Netflix’s first blockbuster movie, the $90 million fantasy-actioner Bright, is a steaming pile of orc sh*t; a nonsensical garbage pile featuring elves, orcs, a checked-out Will Smith, Chicanx gangster stereotypes worse than those regrettable “Homies” figurines (a trademark of its director David Ayer), and a slow-motion shootout set to Bastille that’ll make you want to go full Sam Neill in the final third of Event Horizon—that is, rip your own eyes out and run around naked attacking people.
It is also, according to the testimonies of several industry people on Twitter, written by an alleged sexual predator.
Bright was written by Max Landis, a 32-year-old screenwriter who became a hot Hollywood commodity after penning 2012’s found-footage superhero film Chronicle. Since then, however, he’s been attached to a string of misfires, from his directorial debut Me Him Her to the forgettable flicks American Ultra, Mr. Right, and Victor Frankenstein. In the wake of Bright’s critical drubbing, people have mocked Landis’ considerable privilege, given both the amount of opportunities he’s been given since Chronicle, a film that was more effects and performance-driven, and the fact that he is the son of John Landis, the celebrated filmmaker behind classics like National Lampoon’s Animal House, Trading Places, Coming to America, and the “Thriller” music video.
Despite the poor reception, Netflix has reportedly green-lit a sequel to Bright, with Smith attached in the starring role. It is unclear if Landis will be writing the script.
In the early hours Friday morning, Netflix’s official Twitter account sent out a tweet promoting the premiere of Bright, set to debut that day. Anna Akana, an actress who appeared in a Landis-helmed YouTube video titled Wrestling Isn’t Wrestling, responded to the tweet, writing: “Written by a psychopath who sexually abused and assaults women, right? Cool.”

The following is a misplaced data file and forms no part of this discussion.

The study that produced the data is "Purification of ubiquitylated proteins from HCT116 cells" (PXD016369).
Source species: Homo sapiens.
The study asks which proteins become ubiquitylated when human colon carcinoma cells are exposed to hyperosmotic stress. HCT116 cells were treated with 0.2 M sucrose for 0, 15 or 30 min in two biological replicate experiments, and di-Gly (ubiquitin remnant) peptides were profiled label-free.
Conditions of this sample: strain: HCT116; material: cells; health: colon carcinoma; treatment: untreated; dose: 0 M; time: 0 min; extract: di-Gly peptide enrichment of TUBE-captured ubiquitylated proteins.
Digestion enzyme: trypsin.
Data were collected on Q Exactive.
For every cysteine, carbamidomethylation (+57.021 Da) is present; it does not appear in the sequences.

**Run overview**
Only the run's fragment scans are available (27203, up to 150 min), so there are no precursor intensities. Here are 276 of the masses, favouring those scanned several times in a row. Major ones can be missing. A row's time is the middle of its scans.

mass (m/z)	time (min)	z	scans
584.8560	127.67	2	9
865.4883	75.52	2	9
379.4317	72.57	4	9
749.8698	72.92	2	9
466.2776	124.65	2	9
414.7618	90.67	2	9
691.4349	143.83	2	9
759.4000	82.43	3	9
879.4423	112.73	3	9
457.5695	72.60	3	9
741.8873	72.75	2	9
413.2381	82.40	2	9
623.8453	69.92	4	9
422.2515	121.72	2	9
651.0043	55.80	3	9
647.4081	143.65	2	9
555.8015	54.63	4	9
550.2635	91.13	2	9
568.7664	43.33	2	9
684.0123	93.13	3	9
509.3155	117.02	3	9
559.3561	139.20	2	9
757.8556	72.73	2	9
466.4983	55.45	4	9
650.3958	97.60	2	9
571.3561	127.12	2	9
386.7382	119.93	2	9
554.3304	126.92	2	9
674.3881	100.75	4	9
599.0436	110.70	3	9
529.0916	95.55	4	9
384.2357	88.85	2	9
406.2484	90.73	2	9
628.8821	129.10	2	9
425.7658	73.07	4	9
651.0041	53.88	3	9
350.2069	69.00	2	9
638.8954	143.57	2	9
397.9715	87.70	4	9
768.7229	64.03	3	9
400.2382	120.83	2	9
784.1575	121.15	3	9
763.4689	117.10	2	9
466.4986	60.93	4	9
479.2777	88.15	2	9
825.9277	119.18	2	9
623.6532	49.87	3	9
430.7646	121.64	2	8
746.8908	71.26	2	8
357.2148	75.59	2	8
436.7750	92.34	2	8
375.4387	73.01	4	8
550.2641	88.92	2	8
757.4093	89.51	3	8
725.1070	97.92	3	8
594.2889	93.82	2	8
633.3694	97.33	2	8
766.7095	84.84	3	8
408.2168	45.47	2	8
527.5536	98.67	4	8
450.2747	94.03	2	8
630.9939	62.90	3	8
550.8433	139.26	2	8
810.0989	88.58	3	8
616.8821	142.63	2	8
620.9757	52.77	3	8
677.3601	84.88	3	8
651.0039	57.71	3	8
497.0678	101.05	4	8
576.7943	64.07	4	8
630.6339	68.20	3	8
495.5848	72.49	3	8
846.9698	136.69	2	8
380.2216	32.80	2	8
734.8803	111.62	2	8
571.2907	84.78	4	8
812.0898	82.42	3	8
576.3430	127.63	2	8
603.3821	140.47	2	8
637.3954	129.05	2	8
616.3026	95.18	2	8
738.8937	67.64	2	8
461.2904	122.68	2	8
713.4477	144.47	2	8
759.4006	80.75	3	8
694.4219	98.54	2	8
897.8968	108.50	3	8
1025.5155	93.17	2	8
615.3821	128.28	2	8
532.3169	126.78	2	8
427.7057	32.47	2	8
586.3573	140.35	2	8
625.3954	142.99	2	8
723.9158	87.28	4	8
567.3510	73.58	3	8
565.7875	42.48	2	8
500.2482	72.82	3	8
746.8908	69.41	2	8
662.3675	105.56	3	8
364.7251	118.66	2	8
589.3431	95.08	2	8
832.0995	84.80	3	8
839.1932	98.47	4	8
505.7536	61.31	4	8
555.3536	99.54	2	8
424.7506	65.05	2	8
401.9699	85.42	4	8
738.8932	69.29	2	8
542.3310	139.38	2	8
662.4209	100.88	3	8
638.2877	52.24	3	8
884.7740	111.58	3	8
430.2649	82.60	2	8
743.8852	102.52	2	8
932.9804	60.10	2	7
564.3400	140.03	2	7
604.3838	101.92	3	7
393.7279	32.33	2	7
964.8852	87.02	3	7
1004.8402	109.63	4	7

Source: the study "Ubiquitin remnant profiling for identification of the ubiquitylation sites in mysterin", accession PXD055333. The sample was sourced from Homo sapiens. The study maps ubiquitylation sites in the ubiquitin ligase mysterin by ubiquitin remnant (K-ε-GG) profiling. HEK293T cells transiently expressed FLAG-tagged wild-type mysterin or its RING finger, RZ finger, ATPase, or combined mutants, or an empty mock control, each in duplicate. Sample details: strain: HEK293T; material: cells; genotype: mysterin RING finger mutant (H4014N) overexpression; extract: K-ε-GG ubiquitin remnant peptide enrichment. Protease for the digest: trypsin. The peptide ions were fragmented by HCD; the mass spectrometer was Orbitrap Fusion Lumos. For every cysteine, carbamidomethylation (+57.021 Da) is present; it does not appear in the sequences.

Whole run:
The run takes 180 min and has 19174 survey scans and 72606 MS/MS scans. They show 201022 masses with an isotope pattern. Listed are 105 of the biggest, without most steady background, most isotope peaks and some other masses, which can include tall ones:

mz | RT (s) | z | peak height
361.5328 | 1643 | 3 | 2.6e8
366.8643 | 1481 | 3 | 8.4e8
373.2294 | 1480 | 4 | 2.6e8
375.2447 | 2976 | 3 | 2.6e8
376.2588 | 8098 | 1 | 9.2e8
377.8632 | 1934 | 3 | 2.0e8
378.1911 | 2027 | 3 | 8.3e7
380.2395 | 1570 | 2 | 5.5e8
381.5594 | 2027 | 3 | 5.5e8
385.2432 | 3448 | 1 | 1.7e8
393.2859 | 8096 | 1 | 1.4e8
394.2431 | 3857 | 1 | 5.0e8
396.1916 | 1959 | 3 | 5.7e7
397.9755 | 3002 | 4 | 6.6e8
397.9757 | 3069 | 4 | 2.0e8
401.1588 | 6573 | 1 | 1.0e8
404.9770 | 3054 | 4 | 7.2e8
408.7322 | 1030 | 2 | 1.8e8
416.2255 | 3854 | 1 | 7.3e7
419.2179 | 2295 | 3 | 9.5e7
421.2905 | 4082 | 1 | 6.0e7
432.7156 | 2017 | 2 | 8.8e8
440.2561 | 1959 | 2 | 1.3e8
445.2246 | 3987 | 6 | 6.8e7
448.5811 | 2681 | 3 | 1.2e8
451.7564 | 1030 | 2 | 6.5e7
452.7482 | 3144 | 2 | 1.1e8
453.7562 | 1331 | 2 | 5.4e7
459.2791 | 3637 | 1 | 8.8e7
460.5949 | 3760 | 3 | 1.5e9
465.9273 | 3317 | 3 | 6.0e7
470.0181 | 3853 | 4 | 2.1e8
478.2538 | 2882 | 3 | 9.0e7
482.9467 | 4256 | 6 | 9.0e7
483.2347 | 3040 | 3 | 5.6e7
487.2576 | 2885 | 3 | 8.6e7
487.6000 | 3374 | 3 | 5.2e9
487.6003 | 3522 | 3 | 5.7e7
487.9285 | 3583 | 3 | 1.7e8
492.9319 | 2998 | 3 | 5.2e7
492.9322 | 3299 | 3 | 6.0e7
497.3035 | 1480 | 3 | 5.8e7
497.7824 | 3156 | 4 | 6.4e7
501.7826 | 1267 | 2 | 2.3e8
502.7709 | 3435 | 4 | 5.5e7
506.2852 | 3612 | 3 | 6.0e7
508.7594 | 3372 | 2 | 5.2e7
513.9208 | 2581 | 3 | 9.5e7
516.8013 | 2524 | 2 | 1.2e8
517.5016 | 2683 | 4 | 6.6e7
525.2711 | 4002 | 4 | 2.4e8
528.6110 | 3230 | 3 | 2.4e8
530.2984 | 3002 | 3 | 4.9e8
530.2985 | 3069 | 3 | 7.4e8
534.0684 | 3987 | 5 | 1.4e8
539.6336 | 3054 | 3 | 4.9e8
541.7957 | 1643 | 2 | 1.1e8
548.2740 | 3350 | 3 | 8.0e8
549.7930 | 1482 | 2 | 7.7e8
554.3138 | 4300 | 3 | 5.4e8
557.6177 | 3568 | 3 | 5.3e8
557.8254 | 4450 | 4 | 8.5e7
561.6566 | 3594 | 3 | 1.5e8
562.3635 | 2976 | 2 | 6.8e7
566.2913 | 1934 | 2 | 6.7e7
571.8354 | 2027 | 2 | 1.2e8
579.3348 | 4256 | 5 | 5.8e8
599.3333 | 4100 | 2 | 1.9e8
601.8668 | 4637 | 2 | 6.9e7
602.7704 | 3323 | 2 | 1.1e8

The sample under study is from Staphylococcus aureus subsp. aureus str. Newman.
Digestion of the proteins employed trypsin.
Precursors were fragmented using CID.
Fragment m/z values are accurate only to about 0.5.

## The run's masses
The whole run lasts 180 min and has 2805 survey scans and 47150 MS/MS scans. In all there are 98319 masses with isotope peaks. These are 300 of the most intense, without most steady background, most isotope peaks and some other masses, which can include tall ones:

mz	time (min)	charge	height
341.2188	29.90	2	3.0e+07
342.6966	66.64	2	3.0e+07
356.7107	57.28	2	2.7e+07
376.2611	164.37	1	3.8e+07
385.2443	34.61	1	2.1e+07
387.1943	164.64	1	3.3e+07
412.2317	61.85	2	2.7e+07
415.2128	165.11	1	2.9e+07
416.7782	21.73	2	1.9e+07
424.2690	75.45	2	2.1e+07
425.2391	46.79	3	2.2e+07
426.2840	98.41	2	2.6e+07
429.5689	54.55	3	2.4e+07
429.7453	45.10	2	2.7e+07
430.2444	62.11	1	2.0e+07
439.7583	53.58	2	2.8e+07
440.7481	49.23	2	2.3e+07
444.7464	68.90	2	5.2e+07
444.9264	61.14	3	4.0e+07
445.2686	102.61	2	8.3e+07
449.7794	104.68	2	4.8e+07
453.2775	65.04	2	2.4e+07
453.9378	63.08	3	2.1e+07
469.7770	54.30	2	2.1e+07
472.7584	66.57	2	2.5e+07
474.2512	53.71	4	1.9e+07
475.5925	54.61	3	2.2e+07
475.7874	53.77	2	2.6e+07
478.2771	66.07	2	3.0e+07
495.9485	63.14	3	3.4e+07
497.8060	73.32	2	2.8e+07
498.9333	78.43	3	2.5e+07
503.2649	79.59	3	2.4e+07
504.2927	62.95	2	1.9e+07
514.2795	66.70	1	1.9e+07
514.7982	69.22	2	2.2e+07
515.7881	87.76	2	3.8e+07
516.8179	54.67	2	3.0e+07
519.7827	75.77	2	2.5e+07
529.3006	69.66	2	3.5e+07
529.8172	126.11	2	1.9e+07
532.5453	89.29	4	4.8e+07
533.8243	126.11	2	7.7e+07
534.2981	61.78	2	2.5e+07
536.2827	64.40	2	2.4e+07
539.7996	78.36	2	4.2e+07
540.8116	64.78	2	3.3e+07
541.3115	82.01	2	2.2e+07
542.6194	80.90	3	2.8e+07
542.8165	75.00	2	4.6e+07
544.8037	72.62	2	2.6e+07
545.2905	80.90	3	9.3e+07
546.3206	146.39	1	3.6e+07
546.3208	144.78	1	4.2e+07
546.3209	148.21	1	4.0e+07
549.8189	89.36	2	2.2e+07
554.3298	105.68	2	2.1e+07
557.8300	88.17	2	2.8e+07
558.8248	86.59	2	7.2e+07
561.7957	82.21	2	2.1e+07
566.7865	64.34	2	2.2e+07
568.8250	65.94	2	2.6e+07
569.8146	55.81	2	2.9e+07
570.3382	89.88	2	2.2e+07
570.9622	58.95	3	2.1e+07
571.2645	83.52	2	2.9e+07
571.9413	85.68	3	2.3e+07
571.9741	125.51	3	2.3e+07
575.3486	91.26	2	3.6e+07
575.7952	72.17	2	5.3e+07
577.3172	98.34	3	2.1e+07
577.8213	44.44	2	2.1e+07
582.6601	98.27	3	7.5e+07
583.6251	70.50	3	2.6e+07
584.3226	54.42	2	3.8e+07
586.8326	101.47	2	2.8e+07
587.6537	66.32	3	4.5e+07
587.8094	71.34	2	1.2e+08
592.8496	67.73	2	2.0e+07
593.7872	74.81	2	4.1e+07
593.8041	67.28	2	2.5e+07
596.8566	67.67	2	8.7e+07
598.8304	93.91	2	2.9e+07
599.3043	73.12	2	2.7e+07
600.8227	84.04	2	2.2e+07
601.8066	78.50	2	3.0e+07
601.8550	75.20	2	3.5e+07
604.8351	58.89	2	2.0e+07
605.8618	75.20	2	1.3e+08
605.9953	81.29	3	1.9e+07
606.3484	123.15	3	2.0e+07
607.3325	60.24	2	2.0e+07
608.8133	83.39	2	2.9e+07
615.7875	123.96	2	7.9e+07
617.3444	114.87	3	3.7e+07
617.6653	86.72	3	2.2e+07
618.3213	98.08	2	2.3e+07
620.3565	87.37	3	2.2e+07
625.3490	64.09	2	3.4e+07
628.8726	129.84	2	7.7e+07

The tweet from Akana, who did not elaborate further, led others to take to Twitter and accuse Landis of sexual misconduct—including Zoe Quinn, a prominent video game developer and artist, who unleashed a Twitter thread directed at Landis that began with: “Sometimes men who commit sexual assault are talented screenwriters and their work comes with baggage. other times, they’re Max Landis.” Quinn further alleged that Landis’ abuse was an “open secret” in Hollywood, and that she’d been withholding the story for a while because “him & his dad are powerful figures.”
Talk alluding to Landis’ alleged history of sexual misconduct has been floating around industry circles for quite some time. And back in early November, MAD magazine editor Allie Goertz sent out a cryptic tweet that read, “I can’t imagine who is more scared in a post-Weinstein world than a famous director’s son.” The tweet was, according to several people familiar, about Landis, and the thread prompted a reply from Akana, writing, “Believe you. Support you.”